A copy editor is a grammar nerd – or should be! The copy editor is the last person to see your book before it gets published. They take care of all the little things that went wrong. They find typos, grammar errors, punctuation errors, capitalization errors, homonym problems, etc.
A good copy editor is not a spell checker. They need to know the difference between lie, lay, and laid. They need to know that you meant nauseated, not nacreous. Every time I send my book to a competent copy editor, I learn something new. For example, that blonde is an acceptable alternative to blond, but usually for a woman.
An English degree is neither required nor particularly coveted for developmental or content editing. But for a copy editor, it is a definite plus. I’m not saying someone else couldn’t learn all they need to know to become a great copy editor – I’m a 37-year-old woman who has spent the past thirteen years of my life doing nothing whatsoever related to my college degrees. Nevertheless, for this, your very last step, you are looking for a very real, very specific expertise. Plenty of people will fake it. Some of them will even do a “good enough” job. (Where “good enough” means that it will pass muster with most readers.) I could do a “good enough” job – I often spot copy editing errors that others miss and I have been talked into proofreading work before. But I’m a perfectionist, and I know I’m not perfect at this. Ideally, you want an expert. Get recommendations. Look at on-line ratings.
There is a lot of overlap and gray area when it comes to editing. If a book is in rougher shape than the author supposes, should a content editor revert to developmental editing? I do, unless otherwise prompted by the client. Who does things like flag repetitive words or phrases, a content editor or a copy editor? (I might do it in both types of editing, just to be safe, but I officially believe it falls under copy editing, because that’s the place to smooth things out.) If you have a specific concern or request, make sure to bring it up before your editor begins. Good editors are flexible and can work with your individual needs.
Do I need 3 editors then?
You might. Traditional publishers often send books to more editors than that, especially for a new author. Let’s face it, no matter how good an editor is, that’s just one point of view. If she suggests rewriting the end of your book, do you just take that as gospel or do you get a second opinion? Look at book and movie reviews – even “experts” disagree on what makes for a good story. This is why I urge writers to team up, open up (as in be honest with one another), and find critique partners in the early stages of writing.
But even for content and copy editing, each editor will find new/different errors. Send it to a hundred editors, get a hundred different sets of notes.
If you’re writing your first book, be realistic. You didn’t nail it right out of the gate. Be open to big changes, and consider getting 2-3 different developmental/content editors to look at the story.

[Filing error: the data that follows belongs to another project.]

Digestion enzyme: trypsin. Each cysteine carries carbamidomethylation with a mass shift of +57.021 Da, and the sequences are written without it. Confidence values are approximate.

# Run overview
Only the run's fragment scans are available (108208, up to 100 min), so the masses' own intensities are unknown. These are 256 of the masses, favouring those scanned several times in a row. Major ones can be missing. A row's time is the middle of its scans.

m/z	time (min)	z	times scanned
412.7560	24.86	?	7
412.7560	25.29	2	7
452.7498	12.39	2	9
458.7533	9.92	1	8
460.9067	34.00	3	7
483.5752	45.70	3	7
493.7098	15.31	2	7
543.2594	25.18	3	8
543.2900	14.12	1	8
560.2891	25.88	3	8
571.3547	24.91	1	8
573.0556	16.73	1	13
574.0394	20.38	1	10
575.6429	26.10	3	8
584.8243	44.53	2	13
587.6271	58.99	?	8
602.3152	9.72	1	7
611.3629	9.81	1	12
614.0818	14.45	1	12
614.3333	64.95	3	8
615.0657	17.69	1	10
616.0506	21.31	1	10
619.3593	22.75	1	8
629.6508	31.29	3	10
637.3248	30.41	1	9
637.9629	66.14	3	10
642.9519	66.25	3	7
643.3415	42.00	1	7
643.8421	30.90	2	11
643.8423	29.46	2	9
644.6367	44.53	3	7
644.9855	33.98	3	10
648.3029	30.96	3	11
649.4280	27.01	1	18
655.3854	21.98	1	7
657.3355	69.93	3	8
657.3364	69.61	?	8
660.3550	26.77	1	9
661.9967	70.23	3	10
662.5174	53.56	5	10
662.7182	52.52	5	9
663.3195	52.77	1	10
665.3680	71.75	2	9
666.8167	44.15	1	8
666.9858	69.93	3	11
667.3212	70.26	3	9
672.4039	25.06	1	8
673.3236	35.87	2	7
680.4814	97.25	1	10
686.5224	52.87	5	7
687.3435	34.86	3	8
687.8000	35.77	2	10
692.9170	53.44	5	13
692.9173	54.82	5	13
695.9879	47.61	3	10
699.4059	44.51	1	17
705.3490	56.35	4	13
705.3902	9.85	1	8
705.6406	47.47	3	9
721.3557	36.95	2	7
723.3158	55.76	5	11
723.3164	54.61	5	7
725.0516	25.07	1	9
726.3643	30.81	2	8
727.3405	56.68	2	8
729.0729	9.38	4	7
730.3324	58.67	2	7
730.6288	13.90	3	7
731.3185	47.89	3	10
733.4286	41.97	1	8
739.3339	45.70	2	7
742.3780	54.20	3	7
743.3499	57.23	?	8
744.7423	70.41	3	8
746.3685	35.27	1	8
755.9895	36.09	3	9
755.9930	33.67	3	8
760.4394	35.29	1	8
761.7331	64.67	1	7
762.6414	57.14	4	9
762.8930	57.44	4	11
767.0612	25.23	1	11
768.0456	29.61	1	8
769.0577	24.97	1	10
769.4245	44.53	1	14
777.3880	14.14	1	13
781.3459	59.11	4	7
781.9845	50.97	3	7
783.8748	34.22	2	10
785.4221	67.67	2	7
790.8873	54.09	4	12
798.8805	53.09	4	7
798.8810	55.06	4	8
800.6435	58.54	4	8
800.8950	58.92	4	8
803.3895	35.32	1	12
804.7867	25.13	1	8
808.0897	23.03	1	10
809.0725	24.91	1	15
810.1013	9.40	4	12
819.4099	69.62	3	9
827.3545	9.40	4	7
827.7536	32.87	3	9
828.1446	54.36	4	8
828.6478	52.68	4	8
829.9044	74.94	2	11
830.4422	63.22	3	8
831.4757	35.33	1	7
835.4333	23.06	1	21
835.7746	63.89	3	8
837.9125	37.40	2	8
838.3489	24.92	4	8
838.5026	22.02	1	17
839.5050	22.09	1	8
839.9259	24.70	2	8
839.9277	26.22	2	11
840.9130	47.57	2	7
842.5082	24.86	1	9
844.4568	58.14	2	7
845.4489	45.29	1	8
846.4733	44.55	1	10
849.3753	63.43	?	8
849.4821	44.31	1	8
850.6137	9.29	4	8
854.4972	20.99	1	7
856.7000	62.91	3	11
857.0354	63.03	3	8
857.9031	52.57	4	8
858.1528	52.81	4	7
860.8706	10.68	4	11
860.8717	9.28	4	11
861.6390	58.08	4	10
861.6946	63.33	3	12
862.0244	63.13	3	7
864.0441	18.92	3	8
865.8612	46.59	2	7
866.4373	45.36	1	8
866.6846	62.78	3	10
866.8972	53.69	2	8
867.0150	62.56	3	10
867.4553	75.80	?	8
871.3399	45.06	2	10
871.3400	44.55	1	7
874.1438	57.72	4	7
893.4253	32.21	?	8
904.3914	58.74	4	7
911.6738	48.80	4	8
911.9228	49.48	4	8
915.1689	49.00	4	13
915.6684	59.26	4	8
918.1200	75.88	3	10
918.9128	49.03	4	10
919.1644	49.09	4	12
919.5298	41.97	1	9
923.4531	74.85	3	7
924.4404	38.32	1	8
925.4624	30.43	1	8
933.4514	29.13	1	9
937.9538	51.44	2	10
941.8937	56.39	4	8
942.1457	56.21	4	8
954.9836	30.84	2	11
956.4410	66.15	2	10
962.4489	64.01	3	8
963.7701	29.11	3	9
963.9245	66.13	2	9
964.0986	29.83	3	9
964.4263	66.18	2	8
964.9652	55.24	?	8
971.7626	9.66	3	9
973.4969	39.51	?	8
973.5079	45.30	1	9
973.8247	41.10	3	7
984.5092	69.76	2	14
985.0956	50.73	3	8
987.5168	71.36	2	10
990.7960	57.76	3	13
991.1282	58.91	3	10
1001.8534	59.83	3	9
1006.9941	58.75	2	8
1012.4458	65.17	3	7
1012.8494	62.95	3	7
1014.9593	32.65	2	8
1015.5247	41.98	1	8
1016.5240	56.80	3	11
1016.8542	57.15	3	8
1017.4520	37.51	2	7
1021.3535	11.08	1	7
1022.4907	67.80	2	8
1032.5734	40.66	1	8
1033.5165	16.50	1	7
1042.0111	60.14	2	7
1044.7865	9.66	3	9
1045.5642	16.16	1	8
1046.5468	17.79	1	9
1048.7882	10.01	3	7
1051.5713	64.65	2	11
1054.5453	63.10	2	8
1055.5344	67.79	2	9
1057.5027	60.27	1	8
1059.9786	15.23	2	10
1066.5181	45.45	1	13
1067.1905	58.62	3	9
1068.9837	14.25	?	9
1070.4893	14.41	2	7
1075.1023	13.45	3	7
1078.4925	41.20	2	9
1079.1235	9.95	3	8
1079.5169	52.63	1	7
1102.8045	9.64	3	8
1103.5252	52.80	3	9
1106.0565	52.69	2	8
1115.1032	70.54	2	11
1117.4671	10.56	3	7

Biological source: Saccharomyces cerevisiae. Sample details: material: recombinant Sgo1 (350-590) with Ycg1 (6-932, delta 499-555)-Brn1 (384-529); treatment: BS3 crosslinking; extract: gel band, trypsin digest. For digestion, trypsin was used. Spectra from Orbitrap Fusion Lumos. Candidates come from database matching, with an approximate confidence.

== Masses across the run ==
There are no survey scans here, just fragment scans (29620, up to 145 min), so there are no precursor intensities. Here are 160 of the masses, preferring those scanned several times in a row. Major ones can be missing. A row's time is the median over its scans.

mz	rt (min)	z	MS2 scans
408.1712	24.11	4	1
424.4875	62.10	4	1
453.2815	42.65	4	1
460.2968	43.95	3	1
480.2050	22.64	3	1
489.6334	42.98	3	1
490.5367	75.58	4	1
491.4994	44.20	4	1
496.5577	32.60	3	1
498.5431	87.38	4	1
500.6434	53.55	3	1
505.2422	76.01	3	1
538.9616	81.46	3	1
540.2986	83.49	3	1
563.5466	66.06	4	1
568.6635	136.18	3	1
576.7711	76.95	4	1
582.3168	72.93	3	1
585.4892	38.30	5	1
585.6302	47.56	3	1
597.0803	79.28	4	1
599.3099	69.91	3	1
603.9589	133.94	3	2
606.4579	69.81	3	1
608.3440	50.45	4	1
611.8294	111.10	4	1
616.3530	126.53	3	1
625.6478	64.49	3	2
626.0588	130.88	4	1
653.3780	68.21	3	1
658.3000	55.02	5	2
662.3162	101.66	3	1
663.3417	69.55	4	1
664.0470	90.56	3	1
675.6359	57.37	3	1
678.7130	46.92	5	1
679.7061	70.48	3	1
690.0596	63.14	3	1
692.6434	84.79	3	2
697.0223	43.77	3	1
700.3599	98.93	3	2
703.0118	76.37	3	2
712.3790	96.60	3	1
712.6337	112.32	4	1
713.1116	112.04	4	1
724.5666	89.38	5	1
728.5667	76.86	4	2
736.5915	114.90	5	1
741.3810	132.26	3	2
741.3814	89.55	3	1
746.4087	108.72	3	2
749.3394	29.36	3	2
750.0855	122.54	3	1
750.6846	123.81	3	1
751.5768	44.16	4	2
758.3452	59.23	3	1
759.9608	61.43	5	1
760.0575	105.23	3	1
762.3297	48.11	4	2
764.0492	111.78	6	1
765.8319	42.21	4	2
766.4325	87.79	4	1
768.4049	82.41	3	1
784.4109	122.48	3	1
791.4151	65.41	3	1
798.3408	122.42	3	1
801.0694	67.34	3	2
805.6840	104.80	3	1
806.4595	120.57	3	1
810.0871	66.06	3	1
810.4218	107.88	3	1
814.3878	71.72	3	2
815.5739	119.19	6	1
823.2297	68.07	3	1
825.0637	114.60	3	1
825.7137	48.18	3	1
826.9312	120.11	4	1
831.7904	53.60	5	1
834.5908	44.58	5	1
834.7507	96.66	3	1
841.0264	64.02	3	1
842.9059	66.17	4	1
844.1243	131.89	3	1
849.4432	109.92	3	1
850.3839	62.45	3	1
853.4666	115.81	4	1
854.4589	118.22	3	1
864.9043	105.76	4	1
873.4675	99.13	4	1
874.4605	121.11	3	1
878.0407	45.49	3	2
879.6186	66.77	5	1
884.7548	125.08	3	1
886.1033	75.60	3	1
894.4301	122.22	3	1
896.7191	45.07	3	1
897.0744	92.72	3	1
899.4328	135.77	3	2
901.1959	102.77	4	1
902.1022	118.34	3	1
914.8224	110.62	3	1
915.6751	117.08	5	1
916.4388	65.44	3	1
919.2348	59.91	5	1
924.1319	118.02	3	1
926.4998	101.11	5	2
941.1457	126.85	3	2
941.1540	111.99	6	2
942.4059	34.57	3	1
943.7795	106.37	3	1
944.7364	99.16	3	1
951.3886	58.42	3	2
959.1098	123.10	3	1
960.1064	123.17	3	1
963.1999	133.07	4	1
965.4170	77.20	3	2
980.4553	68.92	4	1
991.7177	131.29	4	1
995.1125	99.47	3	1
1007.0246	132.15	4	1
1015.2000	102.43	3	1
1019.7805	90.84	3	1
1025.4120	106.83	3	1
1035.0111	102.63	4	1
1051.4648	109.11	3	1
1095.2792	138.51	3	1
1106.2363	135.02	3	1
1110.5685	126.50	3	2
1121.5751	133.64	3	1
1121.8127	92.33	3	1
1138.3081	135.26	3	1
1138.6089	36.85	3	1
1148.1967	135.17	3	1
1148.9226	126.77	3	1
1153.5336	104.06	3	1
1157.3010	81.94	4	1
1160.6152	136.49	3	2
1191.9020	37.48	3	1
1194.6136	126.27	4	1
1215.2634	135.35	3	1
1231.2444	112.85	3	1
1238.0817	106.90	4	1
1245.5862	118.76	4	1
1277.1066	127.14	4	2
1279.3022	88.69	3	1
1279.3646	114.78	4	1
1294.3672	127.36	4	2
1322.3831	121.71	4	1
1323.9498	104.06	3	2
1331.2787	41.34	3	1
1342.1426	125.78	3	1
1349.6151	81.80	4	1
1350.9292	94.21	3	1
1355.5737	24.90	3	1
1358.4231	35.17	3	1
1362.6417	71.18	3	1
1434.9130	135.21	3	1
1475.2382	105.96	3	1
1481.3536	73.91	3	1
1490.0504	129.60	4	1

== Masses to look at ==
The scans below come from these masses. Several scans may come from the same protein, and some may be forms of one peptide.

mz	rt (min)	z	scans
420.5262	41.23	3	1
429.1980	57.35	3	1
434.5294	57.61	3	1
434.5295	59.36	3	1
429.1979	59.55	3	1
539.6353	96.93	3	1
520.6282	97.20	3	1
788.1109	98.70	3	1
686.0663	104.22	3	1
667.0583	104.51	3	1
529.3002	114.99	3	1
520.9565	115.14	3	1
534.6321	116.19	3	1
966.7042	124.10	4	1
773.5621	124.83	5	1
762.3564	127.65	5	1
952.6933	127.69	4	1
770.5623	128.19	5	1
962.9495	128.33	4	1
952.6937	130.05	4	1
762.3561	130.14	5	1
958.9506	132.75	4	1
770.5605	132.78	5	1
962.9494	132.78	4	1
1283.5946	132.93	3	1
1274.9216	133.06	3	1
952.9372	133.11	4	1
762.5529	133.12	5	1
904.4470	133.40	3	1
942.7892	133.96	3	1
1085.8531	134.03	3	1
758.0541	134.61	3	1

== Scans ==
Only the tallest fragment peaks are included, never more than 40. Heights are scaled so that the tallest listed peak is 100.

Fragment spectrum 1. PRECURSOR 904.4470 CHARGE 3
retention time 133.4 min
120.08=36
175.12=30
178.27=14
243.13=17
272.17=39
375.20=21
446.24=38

If you’re more seasoned, you should understand the process a little better. But it is a process.
Write. Rewrite. Revise. Edit. Repeat.
I’ll be teaching a two-week workshop called “Once Upon a First Line” beginning October 6. We’ll focus tightly on your opening moment, discussing what works and what doesn’t. I’m very hands-on in a workshop. I consider it to be a sort of developmental editing in which I coach you on some specific aspect of your story — and that’s something I take seriously. I’ve been leading workshops here at Savvy Authors since 2007 and currently have six published novels, including the Cassie Scot series.
Christine Amsden has been writing science fiction and fantasy for as long as she can remember. She loves to write and it is her dream that others will be inspired by this love and by her stories. Speculative fiction is fun, magical, and imaginative but great speculative fiction is about real people defining themselves through extraordinary situations. Christine writes primarily about people and it is in this way that she strives to make science fiction and fantasy meaningful for everyone.
At the age of 16, Christine was diagnosed with Stargardt’s Disease, a condition that affects the retina and causes a loss of central vision. She is now legally blind, but has not let this slow her down or get in the way of her dreams. (You can learn more here.)
In addition to writing, Christine teaches workshops on writing at Savvy Authors. She also does some freelance editing work.
Christine currently lives in the Kansas City area with her husband, Austin, who has been her biggest fan and the key to her success. They have two beautiful children, Drake and Celeste.
Cassie Scot is the ungifted daughter of powerful sorcerers, born between worlds but belonging to neither. At 21, all she wants is to find a place for herself, but earning a living as a private investigator in the shadow of her family’s reputation isn’t easy. When she is pulled into a paranormal investigation, and tempted by a powerful and handsome sorcerer, she will have to decide where she truly belongs. Book 1 in the Cassie Scot Series.
Buy a copy of ‘Cassie Scot: Paranormal Detective’ at Amazon.